Hackage 2 and acid-state vs traditional databases
duncan.coutts at googlemail.com
Thu Sep 6 22:06:08 CEST 2012
On 6 September 2012 19:49, Ian Lynagh <ian at well-typed.com> wrote:
> Hi all,
> I've had a bit of experience with Hackage 2 and acid-state now, and I'm
> not convinced that it's the best fit for us:
> * It's slow. It takes about 5 minutes for me to stop and then start the
> server. It's actually surprising just how slow it is, so it might be
> possible/easy to get this down to seconds, but it still won't be
Yes it probably is slower than necessary there. It should be possible
to make it as fast as reading the data from disk.
For near-instantaneous server code upgrades we would need to use a
feature of happs-state that currently isn't implemented in acid-state
(afaik). The happs-state allowed clustering so you could start a new
server process, let it sync up with the state from the existing
process, then kill the old process.
> * Memory usage is high. It's currently in the 700M-1G range, and to get
> it that low I had to stop the parsed .cabal files from being held in
> memory (which presumably has an impact on performance, although I
> don't know how significant that is), and disable the reverse
> dependencies feature. It will grow at least linearly with the number
> of package/versions in Hackage.
I think this is solvable. The most costly thing is the package
metadata. We can use more compact representations (the Cabal
PackageDescription is pretty bad in this respect) and secondly by
doing a lot of sharing within the package index. Both of these changes
could be done just in the Cabal library without significantly
affecting things. The sharing would mean it grows linearly but much
That said, I don't think 1GB should be considered high. If we want to
be able to have good performance, then we want all commonly used data
in memory anyway. 1GB for a central community server is not at all
> * Only a single process can use the database at once. For example, if
> the admins want a tool that will make it easier for them to approve
> user requests, then that tool needs to be integrated into the Hackage
> server (or talk to it over HTTP), rather than being standalone.
> * The database is relatively opaque. While in principle tools could be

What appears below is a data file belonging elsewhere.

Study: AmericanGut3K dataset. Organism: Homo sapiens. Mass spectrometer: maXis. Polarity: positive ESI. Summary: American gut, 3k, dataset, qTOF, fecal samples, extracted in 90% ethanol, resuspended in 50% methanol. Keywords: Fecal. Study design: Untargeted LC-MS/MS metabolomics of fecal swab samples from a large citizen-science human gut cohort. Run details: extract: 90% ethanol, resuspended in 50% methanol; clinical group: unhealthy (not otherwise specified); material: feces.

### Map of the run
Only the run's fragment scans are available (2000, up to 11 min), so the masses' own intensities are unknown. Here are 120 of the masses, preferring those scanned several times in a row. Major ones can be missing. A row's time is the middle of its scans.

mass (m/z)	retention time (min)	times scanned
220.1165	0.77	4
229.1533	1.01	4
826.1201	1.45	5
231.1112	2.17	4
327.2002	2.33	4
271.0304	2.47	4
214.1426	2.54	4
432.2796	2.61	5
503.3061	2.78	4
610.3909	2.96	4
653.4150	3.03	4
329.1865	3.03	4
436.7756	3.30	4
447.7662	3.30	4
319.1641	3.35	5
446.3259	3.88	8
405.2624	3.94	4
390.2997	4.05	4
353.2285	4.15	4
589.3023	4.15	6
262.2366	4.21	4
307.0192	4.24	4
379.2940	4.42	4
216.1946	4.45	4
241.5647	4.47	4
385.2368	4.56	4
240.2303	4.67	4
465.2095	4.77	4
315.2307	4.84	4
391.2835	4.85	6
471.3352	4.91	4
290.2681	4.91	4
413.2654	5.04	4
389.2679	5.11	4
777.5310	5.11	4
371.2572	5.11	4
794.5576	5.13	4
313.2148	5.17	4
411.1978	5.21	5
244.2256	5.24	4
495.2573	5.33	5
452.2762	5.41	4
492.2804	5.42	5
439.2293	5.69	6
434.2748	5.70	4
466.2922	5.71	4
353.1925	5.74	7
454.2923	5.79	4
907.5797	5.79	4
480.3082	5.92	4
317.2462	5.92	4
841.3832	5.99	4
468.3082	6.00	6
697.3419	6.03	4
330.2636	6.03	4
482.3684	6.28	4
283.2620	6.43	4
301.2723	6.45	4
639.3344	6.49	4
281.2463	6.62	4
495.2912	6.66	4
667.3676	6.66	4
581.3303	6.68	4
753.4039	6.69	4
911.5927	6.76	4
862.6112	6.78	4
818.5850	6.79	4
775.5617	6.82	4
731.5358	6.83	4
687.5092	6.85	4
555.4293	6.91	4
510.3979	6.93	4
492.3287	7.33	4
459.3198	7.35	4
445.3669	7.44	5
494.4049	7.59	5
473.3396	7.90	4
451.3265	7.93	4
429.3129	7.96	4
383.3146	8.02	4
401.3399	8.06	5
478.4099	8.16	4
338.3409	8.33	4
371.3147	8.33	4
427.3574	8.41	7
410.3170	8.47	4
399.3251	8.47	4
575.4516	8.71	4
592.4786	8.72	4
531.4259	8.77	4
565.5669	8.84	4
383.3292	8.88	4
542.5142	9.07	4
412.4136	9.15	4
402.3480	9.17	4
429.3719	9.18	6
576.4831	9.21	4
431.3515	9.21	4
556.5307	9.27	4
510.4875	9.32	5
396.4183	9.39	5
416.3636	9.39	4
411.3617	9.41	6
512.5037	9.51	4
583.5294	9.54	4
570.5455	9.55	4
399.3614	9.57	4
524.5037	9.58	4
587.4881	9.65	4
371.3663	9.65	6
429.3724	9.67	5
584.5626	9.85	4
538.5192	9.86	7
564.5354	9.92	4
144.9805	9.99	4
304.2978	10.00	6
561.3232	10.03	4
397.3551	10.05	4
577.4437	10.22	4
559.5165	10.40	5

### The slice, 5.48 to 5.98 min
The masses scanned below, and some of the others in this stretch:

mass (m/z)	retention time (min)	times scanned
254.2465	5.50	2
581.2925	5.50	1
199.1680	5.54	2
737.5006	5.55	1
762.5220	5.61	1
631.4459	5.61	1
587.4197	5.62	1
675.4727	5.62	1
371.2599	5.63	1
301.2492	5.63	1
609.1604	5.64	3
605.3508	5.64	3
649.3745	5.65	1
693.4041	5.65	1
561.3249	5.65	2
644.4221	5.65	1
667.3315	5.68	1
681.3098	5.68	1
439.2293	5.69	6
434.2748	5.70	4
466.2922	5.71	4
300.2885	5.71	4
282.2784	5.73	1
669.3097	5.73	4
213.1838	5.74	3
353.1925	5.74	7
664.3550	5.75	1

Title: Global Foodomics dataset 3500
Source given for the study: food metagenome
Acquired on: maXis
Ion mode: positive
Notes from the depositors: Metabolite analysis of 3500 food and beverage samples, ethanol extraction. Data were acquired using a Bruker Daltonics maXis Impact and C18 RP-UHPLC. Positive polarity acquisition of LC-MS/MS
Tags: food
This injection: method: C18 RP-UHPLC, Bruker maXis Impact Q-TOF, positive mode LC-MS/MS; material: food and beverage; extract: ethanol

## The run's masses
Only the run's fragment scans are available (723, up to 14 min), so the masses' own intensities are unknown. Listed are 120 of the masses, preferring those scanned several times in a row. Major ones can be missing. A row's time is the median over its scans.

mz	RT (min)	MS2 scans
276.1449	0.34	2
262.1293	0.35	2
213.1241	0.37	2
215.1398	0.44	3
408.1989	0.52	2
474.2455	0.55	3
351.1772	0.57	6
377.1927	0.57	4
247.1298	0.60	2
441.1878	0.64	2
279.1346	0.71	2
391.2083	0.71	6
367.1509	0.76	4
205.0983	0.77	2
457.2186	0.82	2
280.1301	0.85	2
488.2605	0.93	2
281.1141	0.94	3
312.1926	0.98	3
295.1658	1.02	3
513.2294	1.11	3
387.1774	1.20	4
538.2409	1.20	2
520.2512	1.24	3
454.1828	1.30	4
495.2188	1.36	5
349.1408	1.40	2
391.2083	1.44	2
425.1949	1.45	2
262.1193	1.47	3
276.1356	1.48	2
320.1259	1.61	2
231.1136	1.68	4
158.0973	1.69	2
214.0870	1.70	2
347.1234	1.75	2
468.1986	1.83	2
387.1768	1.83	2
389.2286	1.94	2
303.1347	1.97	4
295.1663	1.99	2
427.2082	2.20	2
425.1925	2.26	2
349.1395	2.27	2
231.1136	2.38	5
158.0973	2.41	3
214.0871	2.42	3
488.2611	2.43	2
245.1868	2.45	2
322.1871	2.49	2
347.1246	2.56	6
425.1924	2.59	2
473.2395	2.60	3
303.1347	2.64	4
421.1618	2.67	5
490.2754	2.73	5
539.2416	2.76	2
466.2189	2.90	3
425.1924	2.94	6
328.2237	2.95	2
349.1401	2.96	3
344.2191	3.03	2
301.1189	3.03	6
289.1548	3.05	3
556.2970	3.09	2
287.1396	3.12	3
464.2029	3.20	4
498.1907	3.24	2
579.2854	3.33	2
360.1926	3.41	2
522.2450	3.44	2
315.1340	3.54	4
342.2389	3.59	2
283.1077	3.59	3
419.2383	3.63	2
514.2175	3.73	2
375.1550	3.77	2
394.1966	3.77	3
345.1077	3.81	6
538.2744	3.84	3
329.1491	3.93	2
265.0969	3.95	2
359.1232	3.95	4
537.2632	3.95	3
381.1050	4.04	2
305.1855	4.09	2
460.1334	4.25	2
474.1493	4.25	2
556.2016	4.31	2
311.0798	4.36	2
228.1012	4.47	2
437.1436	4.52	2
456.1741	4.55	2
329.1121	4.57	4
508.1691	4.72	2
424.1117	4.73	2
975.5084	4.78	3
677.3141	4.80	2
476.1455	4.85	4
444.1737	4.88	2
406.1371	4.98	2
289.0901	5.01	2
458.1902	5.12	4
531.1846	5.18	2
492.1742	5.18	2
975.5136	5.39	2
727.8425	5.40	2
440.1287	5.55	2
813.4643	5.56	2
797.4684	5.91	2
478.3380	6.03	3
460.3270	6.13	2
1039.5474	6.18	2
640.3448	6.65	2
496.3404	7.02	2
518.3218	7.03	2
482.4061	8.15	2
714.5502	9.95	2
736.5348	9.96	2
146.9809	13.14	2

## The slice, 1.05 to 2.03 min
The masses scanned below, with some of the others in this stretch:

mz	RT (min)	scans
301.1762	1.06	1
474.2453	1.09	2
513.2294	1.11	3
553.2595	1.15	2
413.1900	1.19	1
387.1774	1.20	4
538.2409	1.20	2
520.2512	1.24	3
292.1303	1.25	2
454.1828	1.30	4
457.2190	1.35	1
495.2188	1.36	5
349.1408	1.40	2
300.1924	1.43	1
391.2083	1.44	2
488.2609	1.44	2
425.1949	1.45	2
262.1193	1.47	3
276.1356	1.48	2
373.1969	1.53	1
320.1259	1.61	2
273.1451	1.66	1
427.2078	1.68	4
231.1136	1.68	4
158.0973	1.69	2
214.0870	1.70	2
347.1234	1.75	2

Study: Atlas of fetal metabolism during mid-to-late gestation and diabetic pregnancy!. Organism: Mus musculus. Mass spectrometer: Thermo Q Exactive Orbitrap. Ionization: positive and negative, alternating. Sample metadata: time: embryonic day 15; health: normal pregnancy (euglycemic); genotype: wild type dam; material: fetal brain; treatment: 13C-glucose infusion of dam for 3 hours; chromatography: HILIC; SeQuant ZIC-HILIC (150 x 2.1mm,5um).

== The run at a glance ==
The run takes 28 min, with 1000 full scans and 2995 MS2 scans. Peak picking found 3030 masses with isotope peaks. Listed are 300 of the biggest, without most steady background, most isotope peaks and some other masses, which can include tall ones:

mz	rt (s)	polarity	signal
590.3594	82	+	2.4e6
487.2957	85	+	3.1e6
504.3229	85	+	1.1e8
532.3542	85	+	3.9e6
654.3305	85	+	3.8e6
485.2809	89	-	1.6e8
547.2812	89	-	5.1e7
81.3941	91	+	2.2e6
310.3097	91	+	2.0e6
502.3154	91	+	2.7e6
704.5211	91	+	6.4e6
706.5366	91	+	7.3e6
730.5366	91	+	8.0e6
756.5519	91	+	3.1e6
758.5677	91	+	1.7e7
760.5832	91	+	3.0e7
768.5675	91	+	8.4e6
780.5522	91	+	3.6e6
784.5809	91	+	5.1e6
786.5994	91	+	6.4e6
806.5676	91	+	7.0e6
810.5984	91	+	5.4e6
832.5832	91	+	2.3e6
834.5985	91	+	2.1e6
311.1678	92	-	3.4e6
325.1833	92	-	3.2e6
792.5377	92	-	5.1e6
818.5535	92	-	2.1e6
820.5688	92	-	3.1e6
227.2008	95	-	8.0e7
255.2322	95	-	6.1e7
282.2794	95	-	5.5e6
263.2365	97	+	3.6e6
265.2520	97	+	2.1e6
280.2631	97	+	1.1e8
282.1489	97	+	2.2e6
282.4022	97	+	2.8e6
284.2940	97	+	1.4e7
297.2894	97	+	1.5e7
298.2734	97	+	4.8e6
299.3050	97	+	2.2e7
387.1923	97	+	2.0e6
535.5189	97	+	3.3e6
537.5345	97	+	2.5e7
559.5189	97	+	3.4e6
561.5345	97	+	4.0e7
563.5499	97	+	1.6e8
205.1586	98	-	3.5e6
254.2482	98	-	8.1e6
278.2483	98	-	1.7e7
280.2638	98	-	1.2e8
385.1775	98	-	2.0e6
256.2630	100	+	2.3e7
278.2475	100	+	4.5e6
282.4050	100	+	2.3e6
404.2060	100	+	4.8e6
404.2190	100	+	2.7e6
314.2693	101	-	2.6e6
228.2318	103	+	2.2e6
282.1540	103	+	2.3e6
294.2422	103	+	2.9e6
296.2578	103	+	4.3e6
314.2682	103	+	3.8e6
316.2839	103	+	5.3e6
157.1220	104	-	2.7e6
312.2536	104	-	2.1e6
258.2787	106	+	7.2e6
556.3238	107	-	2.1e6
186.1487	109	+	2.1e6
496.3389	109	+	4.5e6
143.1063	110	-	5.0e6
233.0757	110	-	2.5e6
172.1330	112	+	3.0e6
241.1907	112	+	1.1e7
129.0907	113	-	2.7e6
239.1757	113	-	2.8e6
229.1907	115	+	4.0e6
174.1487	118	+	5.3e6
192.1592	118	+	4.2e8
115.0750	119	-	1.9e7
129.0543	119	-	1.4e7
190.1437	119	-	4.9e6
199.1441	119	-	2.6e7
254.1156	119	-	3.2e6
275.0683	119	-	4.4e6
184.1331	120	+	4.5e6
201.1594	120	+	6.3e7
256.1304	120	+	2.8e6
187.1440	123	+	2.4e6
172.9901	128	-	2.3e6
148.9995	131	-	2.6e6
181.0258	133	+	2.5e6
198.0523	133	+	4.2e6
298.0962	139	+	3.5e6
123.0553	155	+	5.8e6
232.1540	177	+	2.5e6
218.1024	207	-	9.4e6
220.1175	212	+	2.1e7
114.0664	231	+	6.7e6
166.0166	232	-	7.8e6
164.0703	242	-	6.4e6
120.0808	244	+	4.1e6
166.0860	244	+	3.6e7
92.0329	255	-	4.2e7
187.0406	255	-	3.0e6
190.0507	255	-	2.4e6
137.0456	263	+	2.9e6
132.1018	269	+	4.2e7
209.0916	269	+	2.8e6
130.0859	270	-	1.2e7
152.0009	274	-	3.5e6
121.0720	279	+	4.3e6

> written for browsing, modifying or querying it, currently none exist
> (as far as I know).
In both these points, I would argue that we should simply make all the
data available via http REST interfaces. Instead of making the data
available only locally to someone with direct access to the database,
it should be there in machine readable form so that everyone can get
it and experiment.
In the approving user requests example, that just needs an HTTP
PUT/POST. It doesn't need any web form. Totally scriptable with
> * The above 2 points mean that, for example, there was no easy way for
> me to find out how many packages use each top-level module hierarchy
> (Data, Control, etc). This would have been a simple SQL query if the
> data had been in a traditional database, but as it was I had to write
> a Haskell program to process all the package .tar.gz's and parse the
> .cabal files manually.
As I mentioned on IRC the problem here is really that cabal-install
isn't currently available as a library. If it were then loading up the
00-index.tar file with all the .cabal files is just a couple lines of
code. Then your query is just a list comprehension.
As another example, we should be able to make all the package data
available in other formats, e.g. JSON and that provides loads of
opportunity for other people to do ad-hoc queries.
> * acid-state forces us to use a server-process model, rather than having
> processes for individual requests run by apache. I don't know if we
> would have made this choice anyway, so this may or may not be an
> issue. But the current model does mean that adding a feature or fixing
> a bug means restarting the process, rather than just installing the
> new program in-place.
True. See above about quick restarts.
> Someone pointed out that one disadvantage of traditional databases is
> that they discourage you from writing as if everything was Haskell
> datastructures in memory.
> This is even more notable with the Cabal types (like PackageDescription)
> as the types and various utility functions already exist
> - although it's
> currently somewhat moot as the current acid-state backend doesn't keep
> the Cabal datastructures in memory anyway.
As I've said, I think that's fixable.
> The other issue raised is performance. I'd want to see (full-size)
> benchmarks before commenting on that.
There's basically two approaches you can take here: scaling up or out,
that is making a single server handle lots and lots of requests, or
have lots of machines. It is much simpler (both in terms of code and
infrastructure) to have a single server. The performance here can
still scale a long way if we can keep all data that requests need
in-memory. Additionally, we can scale read requests a lot further
using caching proxies without adding a great deal of complexity.
> Has anyone else got any thoughts?
Easy deployment was also a goal. We want anyone to be able to deploy a
hackage server instance, not just a central community one. Setting up
external databases (mysql, postgres) makes that a lot harder.
In-process databases like sqlite would be a lot slower than in-memory
dbs. Currently it is rather easy to deploy. It's more or less just
cabal install and go.
Johan mentions the issue of data formats. It's a very valid point.
That is why we designed the server to do full backups in standard
external formats (csv etc). We do not and should not rely on the
acid-state binary format. But as long as we do actually use the dump
feature then I am not at all concerned.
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